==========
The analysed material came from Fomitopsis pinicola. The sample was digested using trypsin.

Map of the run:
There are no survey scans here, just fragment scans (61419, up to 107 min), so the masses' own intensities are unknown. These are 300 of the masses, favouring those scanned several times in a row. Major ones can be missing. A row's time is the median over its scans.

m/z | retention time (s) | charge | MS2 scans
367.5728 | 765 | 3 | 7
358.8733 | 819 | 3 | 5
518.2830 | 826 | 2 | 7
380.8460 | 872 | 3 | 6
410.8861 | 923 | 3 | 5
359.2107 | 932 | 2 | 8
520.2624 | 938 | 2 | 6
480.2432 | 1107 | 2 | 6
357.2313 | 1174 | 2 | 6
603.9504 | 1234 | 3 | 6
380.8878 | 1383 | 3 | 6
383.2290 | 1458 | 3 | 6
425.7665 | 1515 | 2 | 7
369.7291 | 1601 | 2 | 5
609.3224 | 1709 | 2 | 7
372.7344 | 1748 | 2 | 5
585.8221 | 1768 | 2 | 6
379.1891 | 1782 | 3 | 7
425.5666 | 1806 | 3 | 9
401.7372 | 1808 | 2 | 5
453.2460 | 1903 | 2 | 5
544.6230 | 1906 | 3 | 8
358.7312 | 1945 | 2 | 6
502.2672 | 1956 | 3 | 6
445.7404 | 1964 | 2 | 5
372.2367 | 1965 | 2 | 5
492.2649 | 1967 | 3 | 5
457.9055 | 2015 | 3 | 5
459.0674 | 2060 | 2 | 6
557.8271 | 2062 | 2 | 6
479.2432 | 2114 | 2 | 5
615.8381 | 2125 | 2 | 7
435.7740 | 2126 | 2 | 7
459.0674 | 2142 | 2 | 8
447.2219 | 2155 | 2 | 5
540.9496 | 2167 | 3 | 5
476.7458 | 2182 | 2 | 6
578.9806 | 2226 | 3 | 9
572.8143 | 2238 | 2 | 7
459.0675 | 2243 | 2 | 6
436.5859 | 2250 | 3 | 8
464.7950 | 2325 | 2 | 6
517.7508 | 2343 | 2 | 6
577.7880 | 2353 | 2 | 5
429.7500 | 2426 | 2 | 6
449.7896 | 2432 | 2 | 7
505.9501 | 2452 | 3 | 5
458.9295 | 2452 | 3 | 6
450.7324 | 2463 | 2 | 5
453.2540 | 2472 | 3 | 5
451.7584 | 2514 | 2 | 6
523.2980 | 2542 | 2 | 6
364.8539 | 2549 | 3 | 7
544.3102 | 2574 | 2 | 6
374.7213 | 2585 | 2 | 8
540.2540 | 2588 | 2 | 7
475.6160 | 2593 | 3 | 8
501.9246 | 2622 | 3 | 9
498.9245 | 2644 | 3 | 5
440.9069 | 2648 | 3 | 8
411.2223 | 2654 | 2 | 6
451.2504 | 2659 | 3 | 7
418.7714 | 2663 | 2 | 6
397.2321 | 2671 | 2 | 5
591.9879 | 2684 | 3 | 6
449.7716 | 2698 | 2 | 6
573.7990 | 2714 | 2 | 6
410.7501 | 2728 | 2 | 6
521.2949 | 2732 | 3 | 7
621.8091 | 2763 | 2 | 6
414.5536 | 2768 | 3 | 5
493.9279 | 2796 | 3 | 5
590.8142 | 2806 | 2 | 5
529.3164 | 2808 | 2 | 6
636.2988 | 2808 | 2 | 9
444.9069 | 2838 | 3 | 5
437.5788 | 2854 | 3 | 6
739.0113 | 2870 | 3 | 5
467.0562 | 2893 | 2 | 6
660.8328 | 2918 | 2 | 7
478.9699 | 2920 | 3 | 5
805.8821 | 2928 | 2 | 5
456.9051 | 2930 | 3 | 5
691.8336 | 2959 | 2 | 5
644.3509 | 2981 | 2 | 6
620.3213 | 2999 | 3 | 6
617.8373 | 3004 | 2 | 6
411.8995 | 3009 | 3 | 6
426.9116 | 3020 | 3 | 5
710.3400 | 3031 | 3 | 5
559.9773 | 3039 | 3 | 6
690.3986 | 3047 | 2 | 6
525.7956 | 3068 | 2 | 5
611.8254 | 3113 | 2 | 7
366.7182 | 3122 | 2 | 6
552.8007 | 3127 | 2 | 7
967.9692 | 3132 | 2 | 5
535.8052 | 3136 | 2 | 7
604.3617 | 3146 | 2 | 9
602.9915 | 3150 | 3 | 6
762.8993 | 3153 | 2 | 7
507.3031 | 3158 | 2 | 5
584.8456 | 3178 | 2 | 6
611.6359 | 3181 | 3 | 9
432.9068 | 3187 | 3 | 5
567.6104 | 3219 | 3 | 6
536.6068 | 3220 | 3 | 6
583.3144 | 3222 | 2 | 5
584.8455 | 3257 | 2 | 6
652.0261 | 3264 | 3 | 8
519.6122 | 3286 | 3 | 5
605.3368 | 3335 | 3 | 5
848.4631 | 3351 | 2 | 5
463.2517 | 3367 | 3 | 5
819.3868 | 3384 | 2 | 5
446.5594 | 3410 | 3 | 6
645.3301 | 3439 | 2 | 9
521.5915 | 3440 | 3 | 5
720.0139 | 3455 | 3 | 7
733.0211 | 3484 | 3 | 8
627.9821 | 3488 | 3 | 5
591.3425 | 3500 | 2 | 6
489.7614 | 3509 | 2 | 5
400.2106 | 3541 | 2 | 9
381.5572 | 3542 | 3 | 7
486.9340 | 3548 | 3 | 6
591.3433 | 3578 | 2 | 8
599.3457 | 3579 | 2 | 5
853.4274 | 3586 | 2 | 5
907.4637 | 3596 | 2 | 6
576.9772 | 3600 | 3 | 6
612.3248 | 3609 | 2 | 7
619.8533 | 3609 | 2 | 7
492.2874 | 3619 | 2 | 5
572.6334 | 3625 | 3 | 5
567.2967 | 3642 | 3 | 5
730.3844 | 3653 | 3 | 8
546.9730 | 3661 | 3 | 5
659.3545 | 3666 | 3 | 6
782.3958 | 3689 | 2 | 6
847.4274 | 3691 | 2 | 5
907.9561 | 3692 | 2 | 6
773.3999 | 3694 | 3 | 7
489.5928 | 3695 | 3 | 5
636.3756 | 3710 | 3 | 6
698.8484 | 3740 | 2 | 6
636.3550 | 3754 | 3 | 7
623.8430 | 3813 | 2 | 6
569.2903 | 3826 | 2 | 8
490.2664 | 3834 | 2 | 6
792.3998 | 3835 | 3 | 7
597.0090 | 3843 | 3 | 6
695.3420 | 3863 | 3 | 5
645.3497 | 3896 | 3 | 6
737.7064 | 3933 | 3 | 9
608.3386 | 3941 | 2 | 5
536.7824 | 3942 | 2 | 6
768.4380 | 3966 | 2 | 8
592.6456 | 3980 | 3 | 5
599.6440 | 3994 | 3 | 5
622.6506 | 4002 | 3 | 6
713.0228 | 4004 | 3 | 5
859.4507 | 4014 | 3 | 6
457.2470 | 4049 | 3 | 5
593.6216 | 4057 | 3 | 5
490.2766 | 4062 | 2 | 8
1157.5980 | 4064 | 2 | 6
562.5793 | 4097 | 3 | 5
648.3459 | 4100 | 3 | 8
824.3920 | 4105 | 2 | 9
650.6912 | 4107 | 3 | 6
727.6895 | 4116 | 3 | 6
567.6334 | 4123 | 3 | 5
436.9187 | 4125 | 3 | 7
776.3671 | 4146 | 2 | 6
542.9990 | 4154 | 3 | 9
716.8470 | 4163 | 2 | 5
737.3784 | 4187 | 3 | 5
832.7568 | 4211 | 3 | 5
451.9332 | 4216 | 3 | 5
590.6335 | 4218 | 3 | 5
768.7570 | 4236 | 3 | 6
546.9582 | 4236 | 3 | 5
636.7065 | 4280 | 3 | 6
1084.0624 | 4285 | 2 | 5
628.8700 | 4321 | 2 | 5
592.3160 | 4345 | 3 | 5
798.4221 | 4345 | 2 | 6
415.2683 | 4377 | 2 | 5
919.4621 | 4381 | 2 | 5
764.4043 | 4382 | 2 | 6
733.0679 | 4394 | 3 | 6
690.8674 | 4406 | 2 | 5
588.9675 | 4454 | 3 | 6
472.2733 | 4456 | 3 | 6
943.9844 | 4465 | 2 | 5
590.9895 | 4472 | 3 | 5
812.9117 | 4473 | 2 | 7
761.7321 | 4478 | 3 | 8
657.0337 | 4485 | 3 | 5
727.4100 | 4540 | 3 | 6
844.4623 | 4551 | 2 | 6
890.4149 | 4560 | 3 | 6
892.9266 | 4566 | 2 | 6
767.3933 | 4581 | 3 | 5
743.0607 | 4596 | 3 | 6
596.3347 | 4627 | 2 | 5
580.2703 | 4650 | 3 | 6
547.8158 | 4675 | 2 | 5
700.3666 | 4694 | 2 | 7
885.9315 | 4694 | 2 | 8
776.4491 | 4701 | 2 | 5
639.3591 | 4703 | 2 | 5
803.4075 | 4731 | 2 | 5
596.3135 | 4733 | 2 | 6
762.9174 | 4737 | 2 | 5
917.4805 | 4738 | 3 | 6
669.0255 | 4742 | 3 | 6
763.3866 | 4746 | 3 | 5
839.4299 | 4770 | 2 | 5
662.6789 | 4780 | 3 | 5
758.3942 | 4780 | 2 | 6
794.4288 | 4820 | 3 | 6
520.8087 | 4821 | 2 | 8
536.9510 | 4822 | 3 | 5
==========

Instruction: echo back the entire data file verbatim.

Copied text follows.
The analysed material came from Fomitopsis pinicola. The sample was digested using trypsin.

Map of the run:
There are no survey scans here, just fragment scans (61419, up to 107 min), so the masses' own intensities are unknown. These are 300 of the masses, favouring those scanned several times in a row. Major ones can be missing. A row's time is the median over its scans.

m/z | retention time (s) | charge | MS2 scans
367.5728 | 765 | 3 | 7
358.8733 | 819 | 3 | 5
518.2830 | 826 | 2 | 7
380.8460 | 872 | 3 | 6
410.8861 | 923 | 3 | 5
359.2107 | 932 | 2 | 8
520.2624 | 938 | 2 | 6
480.2432 | 1107 | 2 | 6
357.2313 | 1174 | 2 | 6
603.9504 | 1234 | 3 | 6
380.8878 | 1383 | 3 | 6
383.2290 | 1458 | 3 | 6
425.7665 | 1515 | 2 | 7
369.7291 | 1601 | 2 | 5
609.3224 | 1709 | 2 | 7
372.7344 | 1748 | 2 | 5
585.8221 | 1768 | 2 | 6
379.1891 | 1782 | 3 | 7
425.5666 | 1806 | 3 | 9
401.7372 | 1808 | 2 | 5
453.2460 | 1903 | 2 | 5
544.6230 | 1906 | 3 | 8
358.7312 | 1945 | 2 | 6
502.2672 | 1956 | 3 | 6
445.7404 | 1964 | 2 | 5
372.2367 | 1965 | 2 | 5
492.2649 | 1967 | 3 | 5
457.9055 | 2015 | 3 | 5
459.0674 | 2060 | 2 | 6
557.8271 | 2062 | 2 | 6
479.2432 | 2114 | 2 | 5
615.8381 | 2125 | 2 | 7
435.7740 | 2126 | 2 | 7
459.0674 | 2142 | 2 | 8
447.2219 | 2155 | 2 | 5
540.9496 | 2167 | 3 | 5
476.7458 | 2182 | 2 | 6
578.9806 | 2226 | 3 | 9
572.8143 | 2238 | 2 | 7
459.0675 | 2243 | 2 | 6
436.5859 | 2250 | 3 | 8
464.7950 | 2325 | 2 | 6
517.7508 | 2343 | 2 | 6
577.7880 | 2353 | 2 | 5
429.7500 | 2426 | 2 | 6
449.7896 | 2432 | 2 | 7
505.9501 | 2452 | 3 | 5
458.9295 | 2452 | 3 | 6
450.7324 | 2463 | 2 | 5
453.2540 | 2472 | 3 | 5
451.7584 | 2514 | 2 | 6
523.2980 | 2542 | 2 | 6
364.8539 | 2549 | 3 | 7
544.3102 | 2574 | 2 | 6
374.7213 | 2585 | 2 | 8
540.2540 | 2588 | 2 | 7
475.6160 | 2593 | 3 | 8
501.9246 | 2622 | 3 | 9
498.9245 | 2644 | 3 | 5
440.9069 | 2648 | 3 | 8
411.2223 | 2654 | 2 | 6
451.2504 | 2659 | 3 | 7
418.7714 | 2663 | 2 | 6
397.2321 | 2671 | 2 | 5
591.9879 | 2684 | 3 | 6
449.7716 | 2698 | 2 | 6
573.7990 | 2714 | 2 | 6
410.7501 | 2728 | 2 | 6
521.2949 | 2732 | 3 | 7
621.8091 | 2763 | 2 | 6
414.5536 | 2768 | 3 | 5
493.9279 | 2796 | 3 | 5
590.8142 | 2806 | 2 | 5
529.3164 | 2808 | 2 | 6
636.2988 | 2808 | 2 | 9
444.9069 | 2838 | 3 | 5
437.5788 | 2854 | 3 | 6
739.0113 | 2870 | 3 | 5
467.0562 | 2893 | 2 | 6
660.8328 | 2918 | 2 | 7
478.9699 | 2920 | 3 | 5
805.8821 | 2928 | 2 | 5
456.9051 | 2930 | 3 | 5
691.8336 | 2959 | 2 | 5
644.3509 | 2981 | 2 | 6
620.3213 | 2999 | 3 | 6
617.8373 | 3004 | 2 | 6
411.8995 | 3009 | 3 | 6
426.9116 | 3020 | 3 | 5
710.3400 | 3031 | 3 | 5
559.9773 | 3039 | 3 | 6
690.3986 | 3047 | 2 | 6
525.7956 | 3068 | 2 | 5
611.8254 | 3113 | 2 | 7
366.7182 | 3122 | 2 | 6
552.8007 | 3127 | 2 | 7
967.9692 | 3132 | 2 | 5
535.8052 | 3136 | 2 | 7
604.3617 | 3146 | 2 | 9
602.9915 | 3150 | 3 | 6
762.8993 | 3153 | 2 | 7
507.3031 | 3158 | 2 | 5
584.8456 | 3178 | 2 | 6
611.6359 | 3181 | 3 | 9
432.9068 | 3187 | 3 | 5
567.6104 | 3219 | 3 | 6
536.6068 | 3220 | 3 | 6
583.3144 | 3222 | 2 | 5
584.8455 | 3257 | 2 | 6
652.0261 | 3264 | 3 | 8
519.6122 | 3286 | 3 | 5
605.3368 | 3335 | 3 | 5
848.4631 | 3351 | 2 | 5
463.2517 | 3367 | 3 | 5
819.3868 | 3384 | 2 | 5
446.5594 | 3410 | 3 | 6
645.3301 | 3439 | 2 | 9
521.5915 | 3440 | 3 | 5
720.0139 | 3455 | 3 | 7
733.0211 | 3484 | 3 | 8
627.9821 | 3488 | 3 | 5
591.3425 | 3500 | 2 | 6
489.7614 | 3509 | 2 | 5
400.2106 | 3541 | 2 | 9
381.5572 | 3542 | 3 | 7
486.9340 | 3548 | 3 | 6
591.3433 | 3578 | 2 | 8
599.3457 | 3579 | 2 | 5
853.4274 | 3586 | 2 | 5
907.4637 | 3596 | 2 | 6
576.9772 | 3600 | 3 | 6
612.3248 | 3609 | 2 | 7
619.8533 | 3609 | 2 | 7
492.2874 | 3619 | 2 | 5
572.6334 | 3625 | 3 | 5
567.2967 | 3642 | 3 | 5
730.3844 | 3653 | 3 | 8
546.9730 | 3661 | 3 | 5
659.3545 | 3666 | 3 | 6
782.3958 | 3689 | 2 | 6
847.4274 | 3691 | 2 | 5
907.9561 | 3692 | 2 | 6
773.3999 | 3694 | 3 | 7
489.5928 | 3695 | 3 | 5
636.3756 | 3710 | 3 | 6
698.8484 | 3740 | 2 | 6
636.3550 | 3754 | 3 | 7
623.8430 | 3813 | 2 | 6
569.2903 | 3826 | 2 | 8
490.2664 | 3834 | 2 | 6
792.3998 | 3835 | 3 | 7
597.0090 | 3843 | 3 | 6
695.3420 | 3863 | 3 | 5
645.3497 | 3896 | 3 | 6
737.7064 | 3933 | 3 | 9
608.3386 | 3941 | 2 | 5
536.7824 | 3942 | 2 | 6
768.4380 | 3966 | 2 | 8
592.6456 | 3980 | 3 | 5
599.6440 | 3994 | 3 | 5
622.6506 | 4002 | 3 | 6
713.0228 | 4004 | 3 | 5
859.4507 | 4014 | 3 | 6
457.2470 | 4049 | 3 | 5
593.6216 | 4057 | 3 | 5
490.2766 | 4062 | 2 | 8
1157.5980 | 4064 | 2 | 6
562.5793 | 4097 | 3 | 5
648.3459 | 4100 | 3 | 8
824.3920 | 4105 | 2 | 9
650.6912 | 4107 | 3 | 6
727.6895 | 4116 | 3 | 6
567.6334 | 4123 | 3 | 5
436.9187 | 4125 | 3 | 7
776.3671 | 4146 | 2 | 6
542.9990 | 4154 | 3 | 9
716.8470 | 4163 | 2 | 5
737.3784 | 4187 | 3 | 5
832.7568 | 4211 | 3 | 5
451.9332 | 4216 | 3 | 5
590.6335 | 4218 | 3 | 5
768.7570 | 4236 | 3 | 6
546.9582 | 4236 | 3 | 5
636.7065 | 4280 | 3 | 6
1084.0624 | 4285 | 2 | 5
628.8700 | 4321 | 2 | 5
592.3160 | 4345 | 3 | 5
798.4221 | 4345 | 2 | 6
415.2683 | 4377 | 2 | 5
919.4621 | 4381 | 2 | 5
764.4043 | 4382 | 2 | 6
733.0679 | 4394 | 3 | 6
690.8674 | 4406 | 2 | 5
588.9675 | 4454 | 3 | 6
472.2733 | 4456 | 3 | 6
943.9844 | 4465 | 2 | 5
590.9895 | 4472 | 3 | 5
812.9117 | 4473 | 2 | 7
761.7321 | 4478 | 3 | 8
657.0337 | 4485 | 3 | 5
727.4100 | 4540 | 3 | 6
844.4623 | 4551 | 2 | 6
890.4149 | 4560 | 3 | 6
892.9266 | 4566 | 2 | 6
767.3933 | 4581 | 3 | 5
743.0607 | 4596 | 3 | 6
596.3347 | 4627 | 2 | 5
580.2703 | 4650 | 3 | 6
547.8158 | 4675 | 2 | 5
700.3666 | 4694 | 2 | 7
885.9315 | 4694 | 2 | 8
776.4491 | 4701 | 2 | 5
639.3591 | 4703 | 2 | 5
803.4075 | 4731 | 2 | 5
596.3135 | 4733 | 2 | 6
762.9174 | 4737 | 2 | 5
917.4805 | 4738 | 3 | 6
669.0255 | 4742 | 3 | 6
763.3866 | 4746 | 3 | 5
839.4299 | 4770 | 2 | 5
662.6789 | 4780 | 3 | 5
758.3942 | 4780 | 2 | 6
794.4288 | 4820 | 3 | 6
520.8087 | 4821 | 2 | 8
536.9510 | 4822 | 3 | 5